Scripture Reading: Job 5 - 6 ...
Job was hurting; he was emotionally distraught; he was physically in pain; his spirits were low ... understandably so; yet he maintained his faith in God. When his wife told him to “Curse God and die,” (2:9), Job replied, “You are talking like a foolish woman. Shall we accept good from God, and not trouble?” (2:10). And we read, “In all this, Job did not sin in what he said” (2:10). The Spirit of God was most certainly at work in Job and his faith in God was deep and strong. It was not until his three friends came and remained silent for seven days, weeping and wailing upon seeing Job in such misery, yet saying nothing to comfort or encourage him, that Job began to feel sorry for himself and to question what God was doing. Surely his friends would now come to his rescue - pointing him to the God who never abandons His children. But no such comfort was forthcoming!
Instead, Eliphaz speaks without understanding and places himself in the role of God, becoming judge and jury and finding Job guilty. It is a temptation for many of us when speaking with people who are suffering to assume that we know what they are thinking and feeling and what they need to hear to move forward. Job's friends should have immediately pointed Job to his faithful God and encouraged him in his faith. Even when Job expressed that he wished he had never been born, they had the opportunity to correct Job without judging him ... but instead, they began to speak without wisdom OR compassion. Eliphaz declares that Job has supported others who have faced trials and has strengthened them, but now is not practicing what he preached! “Now trouble comes to YOU, and you are discouraged; it strikes YOU, and you are dismayed!” (4:5). You can hear the attitude in his voice.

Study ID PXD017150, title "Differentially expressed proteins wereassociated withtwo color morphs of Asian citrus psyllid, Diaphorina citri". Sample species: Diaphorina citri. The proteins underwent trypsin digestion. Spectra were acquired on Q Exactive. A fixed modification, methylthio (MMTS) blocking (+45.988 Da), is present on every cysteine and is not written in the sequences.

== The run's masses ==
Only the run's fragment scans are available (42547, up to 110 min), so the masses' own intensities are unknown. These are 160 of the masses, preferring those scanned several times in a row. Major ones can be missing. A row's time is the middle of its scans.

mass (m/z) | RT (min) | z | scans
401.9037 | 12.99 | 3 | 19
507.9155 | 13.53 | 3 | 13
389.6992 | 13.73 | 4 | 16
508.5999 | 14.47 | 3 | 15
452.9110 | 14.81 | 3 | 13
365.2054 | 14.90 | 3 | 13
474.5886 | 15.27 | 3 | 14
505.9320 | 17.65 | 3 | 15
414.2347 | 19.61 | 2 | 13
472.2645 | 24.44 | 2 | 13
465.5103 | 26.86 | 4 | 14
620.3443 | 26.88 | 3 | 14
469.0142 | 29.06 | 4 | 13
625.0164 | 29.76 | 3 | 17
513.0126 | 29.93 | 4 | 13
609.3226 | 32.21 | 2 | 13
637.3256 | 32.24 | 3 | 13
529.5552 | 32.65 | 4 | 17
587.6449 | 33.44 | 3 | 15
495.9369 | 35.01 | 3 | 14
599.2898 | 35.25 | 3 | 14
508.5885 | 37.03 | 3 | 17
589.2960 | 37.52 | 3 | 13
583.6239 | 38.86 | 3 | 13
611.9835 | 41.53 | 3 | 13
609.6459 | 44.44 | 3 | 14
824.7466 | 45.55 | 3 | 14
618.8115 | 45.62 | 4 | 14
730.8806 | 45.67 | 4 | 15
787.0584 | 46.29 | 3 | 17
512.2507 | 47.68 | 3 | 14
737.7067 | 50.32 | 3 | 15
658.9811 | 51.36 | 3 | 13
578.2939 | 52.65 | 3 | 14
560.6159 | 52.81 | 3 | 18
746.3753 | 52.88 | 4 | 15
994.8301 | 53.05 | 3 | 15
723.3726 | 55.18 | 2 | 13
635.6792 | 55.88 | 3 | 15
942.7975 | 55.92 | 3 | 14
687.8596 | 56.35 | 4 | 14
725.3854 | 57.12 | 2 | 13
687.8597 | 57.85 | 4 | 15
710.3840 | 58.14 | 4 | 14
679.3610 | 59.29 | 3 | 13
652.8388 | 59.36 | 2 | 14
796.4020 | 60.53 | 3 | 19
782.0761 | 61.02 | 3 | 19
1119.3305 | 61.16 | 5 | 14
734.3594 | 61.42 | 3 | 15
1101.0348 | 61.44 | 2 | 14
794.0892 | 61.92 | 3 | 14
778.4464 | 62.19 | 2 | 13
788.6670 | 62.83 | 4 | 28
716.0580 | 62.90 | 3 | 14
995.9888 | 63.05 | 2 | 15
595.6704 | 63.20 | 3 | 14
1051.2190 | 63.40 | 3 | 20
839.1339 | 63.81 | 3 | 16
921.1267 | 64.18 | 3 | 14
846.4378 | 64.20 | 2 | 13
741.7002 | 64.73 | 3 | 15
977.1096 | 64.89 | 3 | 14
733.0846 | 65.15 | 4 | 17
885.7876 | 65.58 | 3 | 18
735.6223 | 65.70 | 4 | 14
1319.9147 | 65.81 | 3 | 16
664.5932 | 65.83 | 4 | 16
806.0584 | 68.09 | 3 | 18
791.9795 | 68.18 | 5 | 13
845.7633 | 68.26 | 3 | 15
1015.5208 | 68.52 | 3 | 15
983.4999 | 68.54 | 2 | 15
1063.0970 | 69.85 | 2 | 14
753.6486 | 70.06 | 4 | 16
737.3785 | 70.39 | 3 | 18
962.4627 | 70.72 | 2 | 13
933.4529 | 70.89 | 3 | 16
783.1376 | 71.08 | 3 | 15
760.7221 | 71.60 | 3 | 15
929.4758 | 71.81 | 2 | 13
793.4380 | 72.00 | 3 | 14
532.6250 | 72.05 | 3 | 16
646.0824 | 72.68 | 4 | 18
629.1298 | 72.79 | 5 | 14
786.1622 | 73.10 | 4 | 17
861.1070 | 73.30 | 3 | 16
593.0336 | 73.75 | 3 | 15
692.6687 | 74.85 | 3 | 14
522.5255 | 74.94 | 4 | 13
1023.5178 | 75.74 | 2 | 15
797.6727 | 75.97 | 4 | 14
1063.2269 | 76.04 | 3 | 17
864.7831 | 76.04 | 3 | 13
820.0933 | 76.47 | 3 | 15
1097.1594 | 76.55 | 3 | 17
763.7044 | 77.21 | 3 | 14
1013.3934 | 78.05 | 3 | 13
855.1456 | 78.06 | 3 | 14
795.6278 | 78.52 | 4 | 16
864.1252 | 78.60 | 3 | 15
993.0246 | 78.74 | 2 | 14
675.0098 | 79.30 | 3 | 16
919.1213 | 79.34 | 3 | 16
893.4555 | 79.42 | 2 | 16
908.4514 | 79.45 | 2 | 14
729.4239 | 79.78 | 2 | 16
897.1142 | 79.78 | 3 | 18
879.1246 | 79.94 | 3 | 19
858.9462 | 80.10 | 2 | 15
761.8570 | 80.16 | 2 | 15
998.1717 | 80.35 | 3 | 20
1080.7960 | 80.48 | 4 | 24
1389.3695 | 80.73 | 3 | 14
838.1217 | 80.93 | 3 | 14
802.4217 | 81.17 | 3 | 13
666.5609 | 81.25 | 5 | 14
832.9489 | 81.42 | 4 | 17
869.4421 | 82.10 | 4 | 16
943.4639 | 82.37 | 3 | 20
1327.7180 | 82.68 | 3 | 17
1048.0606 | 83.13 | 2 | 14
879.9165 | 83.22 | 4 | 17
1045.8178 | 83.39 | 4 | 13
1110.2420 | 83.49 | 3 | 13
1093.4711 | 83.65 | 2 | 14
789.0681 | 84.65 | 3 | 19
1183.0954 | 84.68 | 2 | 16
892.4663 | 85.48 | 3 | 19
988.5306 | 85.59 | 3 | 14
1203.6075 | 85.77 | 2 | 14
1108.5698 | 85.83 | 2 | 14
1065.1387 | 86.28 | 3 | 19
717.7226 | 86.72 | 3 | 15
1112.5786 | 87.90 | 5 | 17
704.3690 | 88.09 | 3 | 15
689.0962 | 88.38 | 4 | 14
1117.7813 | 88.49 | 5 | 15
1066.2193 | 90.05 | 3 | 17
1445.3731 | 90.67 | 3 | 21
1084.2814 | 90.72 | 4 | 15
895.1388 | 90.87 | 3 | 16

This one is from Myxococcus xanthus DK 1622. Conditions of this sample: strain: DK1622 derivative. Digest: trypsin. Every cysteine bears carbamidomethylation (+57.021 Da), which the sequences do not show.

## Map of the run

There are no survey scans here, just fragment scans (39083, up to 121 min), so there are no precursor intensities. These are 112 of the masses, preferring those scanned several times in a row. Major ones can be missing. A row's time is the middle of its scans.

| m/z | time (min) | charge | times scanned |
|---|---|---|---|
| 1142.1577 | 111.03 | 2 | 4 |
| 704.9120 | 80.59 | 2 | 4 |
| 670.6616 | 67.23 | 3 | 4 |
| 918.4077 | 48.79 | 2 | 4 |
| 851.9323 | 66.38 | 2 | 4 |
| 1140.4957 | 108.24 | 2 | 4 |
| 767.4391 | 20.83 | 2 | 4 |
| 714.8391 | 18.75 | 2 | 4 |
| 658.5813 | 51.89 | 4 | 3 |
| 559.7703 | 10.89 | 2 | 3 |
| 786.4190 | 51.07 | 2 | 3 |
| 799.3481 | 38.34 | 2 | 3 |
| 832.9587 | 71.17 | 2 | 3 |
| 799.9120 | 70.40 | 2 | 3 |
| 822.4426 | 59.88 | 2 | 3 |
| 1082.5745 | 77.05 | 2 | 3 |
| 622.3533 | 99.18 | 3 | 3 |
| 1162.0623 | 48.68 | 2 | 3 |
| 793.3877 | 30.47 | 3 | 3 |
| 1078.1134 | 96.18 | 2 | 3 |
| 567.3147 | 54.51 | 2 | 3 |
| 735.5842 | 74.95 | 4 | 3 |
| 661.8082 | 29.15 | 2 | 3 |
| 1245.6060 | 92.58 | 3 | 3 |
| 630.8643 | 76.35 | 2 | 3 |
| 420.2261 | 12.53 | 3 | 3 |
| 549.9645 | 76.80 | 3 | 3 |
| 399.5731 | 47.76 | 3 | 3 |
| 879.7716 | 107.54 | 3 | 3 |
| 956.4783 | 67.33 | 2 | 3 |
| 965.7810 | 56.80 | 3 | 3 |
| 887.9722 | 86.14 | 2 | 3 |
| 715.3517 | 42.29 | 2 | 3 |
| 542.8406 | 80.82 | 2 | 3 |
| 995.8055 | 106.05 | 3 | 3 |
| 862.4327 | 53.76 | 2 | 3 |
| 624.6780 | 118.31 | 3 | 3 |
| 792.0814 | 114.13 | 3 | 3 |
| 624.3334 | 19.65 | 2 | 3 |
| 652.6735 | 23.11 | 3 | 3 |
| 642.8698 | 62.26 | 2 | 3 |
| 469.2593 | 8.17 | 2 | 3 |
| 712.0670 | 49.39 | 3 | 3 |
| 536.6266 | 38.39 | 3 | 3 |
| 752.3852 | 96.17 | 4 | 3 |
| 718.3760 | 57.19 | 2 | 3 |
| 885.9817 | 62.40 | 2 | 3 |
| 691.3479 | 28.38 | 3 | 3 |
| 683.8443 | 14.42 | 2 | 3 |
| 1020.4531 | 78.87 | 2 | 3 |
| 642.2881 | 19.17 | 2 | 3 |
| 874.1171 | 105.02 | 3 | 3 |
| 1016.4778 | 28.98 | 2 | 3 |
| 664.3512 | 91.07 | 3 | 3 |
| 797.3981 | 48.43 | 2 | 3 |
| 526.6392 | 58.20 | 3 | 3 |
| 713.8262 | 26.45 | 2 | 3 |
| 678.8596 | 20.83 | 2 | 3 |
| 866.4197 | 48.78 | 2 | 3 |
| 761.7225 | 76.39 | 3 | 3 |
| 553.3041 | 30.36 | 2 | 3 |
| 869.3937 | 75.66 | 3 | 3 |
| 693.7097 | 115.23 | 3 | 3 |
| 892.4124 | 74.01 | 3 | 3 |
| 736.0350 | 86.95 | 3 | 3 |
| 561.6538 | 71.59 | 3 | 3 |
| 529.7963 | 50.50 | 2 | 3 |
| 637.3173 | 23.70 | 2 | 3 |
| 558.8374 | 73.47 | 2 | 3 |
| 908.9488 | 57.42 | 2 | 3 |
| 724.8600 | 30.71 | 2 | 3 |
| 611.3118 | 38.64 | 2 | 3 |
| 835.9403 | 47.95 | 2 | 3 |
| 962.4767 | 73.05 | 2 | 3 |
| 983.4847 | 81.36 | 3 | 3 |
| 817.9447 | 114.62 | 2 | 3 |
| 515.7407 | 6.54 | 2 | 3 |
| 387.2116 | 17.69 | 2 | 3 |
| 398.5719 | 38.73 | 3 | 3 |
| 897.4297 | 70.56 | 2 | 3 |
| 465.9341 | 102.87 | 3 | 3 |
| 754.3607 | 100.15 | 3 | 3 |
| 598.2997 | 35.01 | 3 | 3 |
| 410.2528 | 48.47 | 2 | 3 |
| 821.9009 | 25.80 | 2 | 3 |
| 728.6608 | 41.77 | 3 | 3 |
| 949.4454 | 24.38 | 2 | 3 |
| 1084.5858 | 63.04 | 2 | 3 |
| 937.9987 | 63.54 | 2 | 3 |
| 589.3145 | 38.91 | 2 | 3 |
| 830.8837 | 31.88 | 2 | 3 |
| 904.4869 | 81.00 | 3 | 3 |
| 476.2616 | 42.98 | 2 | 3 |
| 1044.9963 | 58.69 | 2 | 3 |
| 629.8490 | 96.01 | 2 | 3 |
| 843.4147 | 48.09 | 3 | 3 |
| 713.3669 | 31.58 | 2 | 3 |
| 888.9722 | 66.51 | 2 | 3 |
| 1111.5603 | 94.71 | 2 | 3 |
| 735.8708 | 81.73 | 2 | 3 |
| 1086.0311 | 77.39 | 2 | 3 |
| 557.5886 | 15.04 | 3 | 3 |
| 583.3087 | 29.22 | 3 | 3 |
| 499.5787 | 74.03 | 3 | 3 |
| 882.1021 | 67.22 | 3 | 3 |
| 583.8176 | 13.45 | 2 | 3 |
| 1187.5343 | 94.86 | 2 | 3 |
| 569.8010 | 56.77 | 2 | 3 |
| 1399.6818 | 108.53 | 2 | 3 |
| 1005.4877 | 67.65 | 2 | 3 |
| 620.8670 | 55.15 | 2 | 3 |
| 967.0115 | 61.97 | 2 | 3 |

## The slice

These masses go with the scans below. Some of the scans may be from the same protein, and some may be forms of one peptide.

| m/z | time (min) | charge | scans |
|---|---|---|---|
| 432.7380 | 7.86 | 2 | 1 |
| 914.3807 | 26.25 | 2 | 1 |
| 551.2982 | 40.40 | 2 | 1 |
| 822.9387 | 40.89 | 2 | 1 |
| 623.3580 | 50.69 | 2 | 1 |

And Eliphaz goes a step further; he assumes that Job must not be innocent in this, that he must be under God’s discipline for some sin he has committed. As he rebukes Job he does say some things that are true: "Who, being innocent, has ever perished? Where were the upright ever destroyed?" (4:7). But then in Chapter 5, he brands Job a "fool" (5:2-3), and tells him to lay his cause before the Lord, but to accept the Lord's discipline: “I would appeal to God; I would lay my cause before Him. … Blessed is the man whom God corrects; so do not despise the discipline of the Almighty” (5:8,17). If, indeed, Job was being disciplined by God, this was fair advice ... but he wasn't. Eliphaz made an assumption that many make today. Since no one is without sin, it is easy to assume that most or all suffering is discipline from the Lord, but it isn’t! Certainly, that is not the case with Job in his current situation.
Who of us is wise enough to discern whether someone is being disciplined? God says that He disciplines those He loves and that He intends it for good, for training in righteousness (Hebrews 12:5-11). But what if suffering is NOT discipline from God? Why then does God allow suffering and trials to come into the lives of His children? For His glory! We who believe in the one true God are called to be His witnesses in this world. We are called to testify by our words and our lives that our God reigns. Satan’s contention was that Job worshiped God only because his life was easy and blessed. God knows that our testimony is even more powerful when, like Job at the beginning, we can say, “The LORD gave and the LORD has taken away; may the name of the LORD be praised!” (1:21).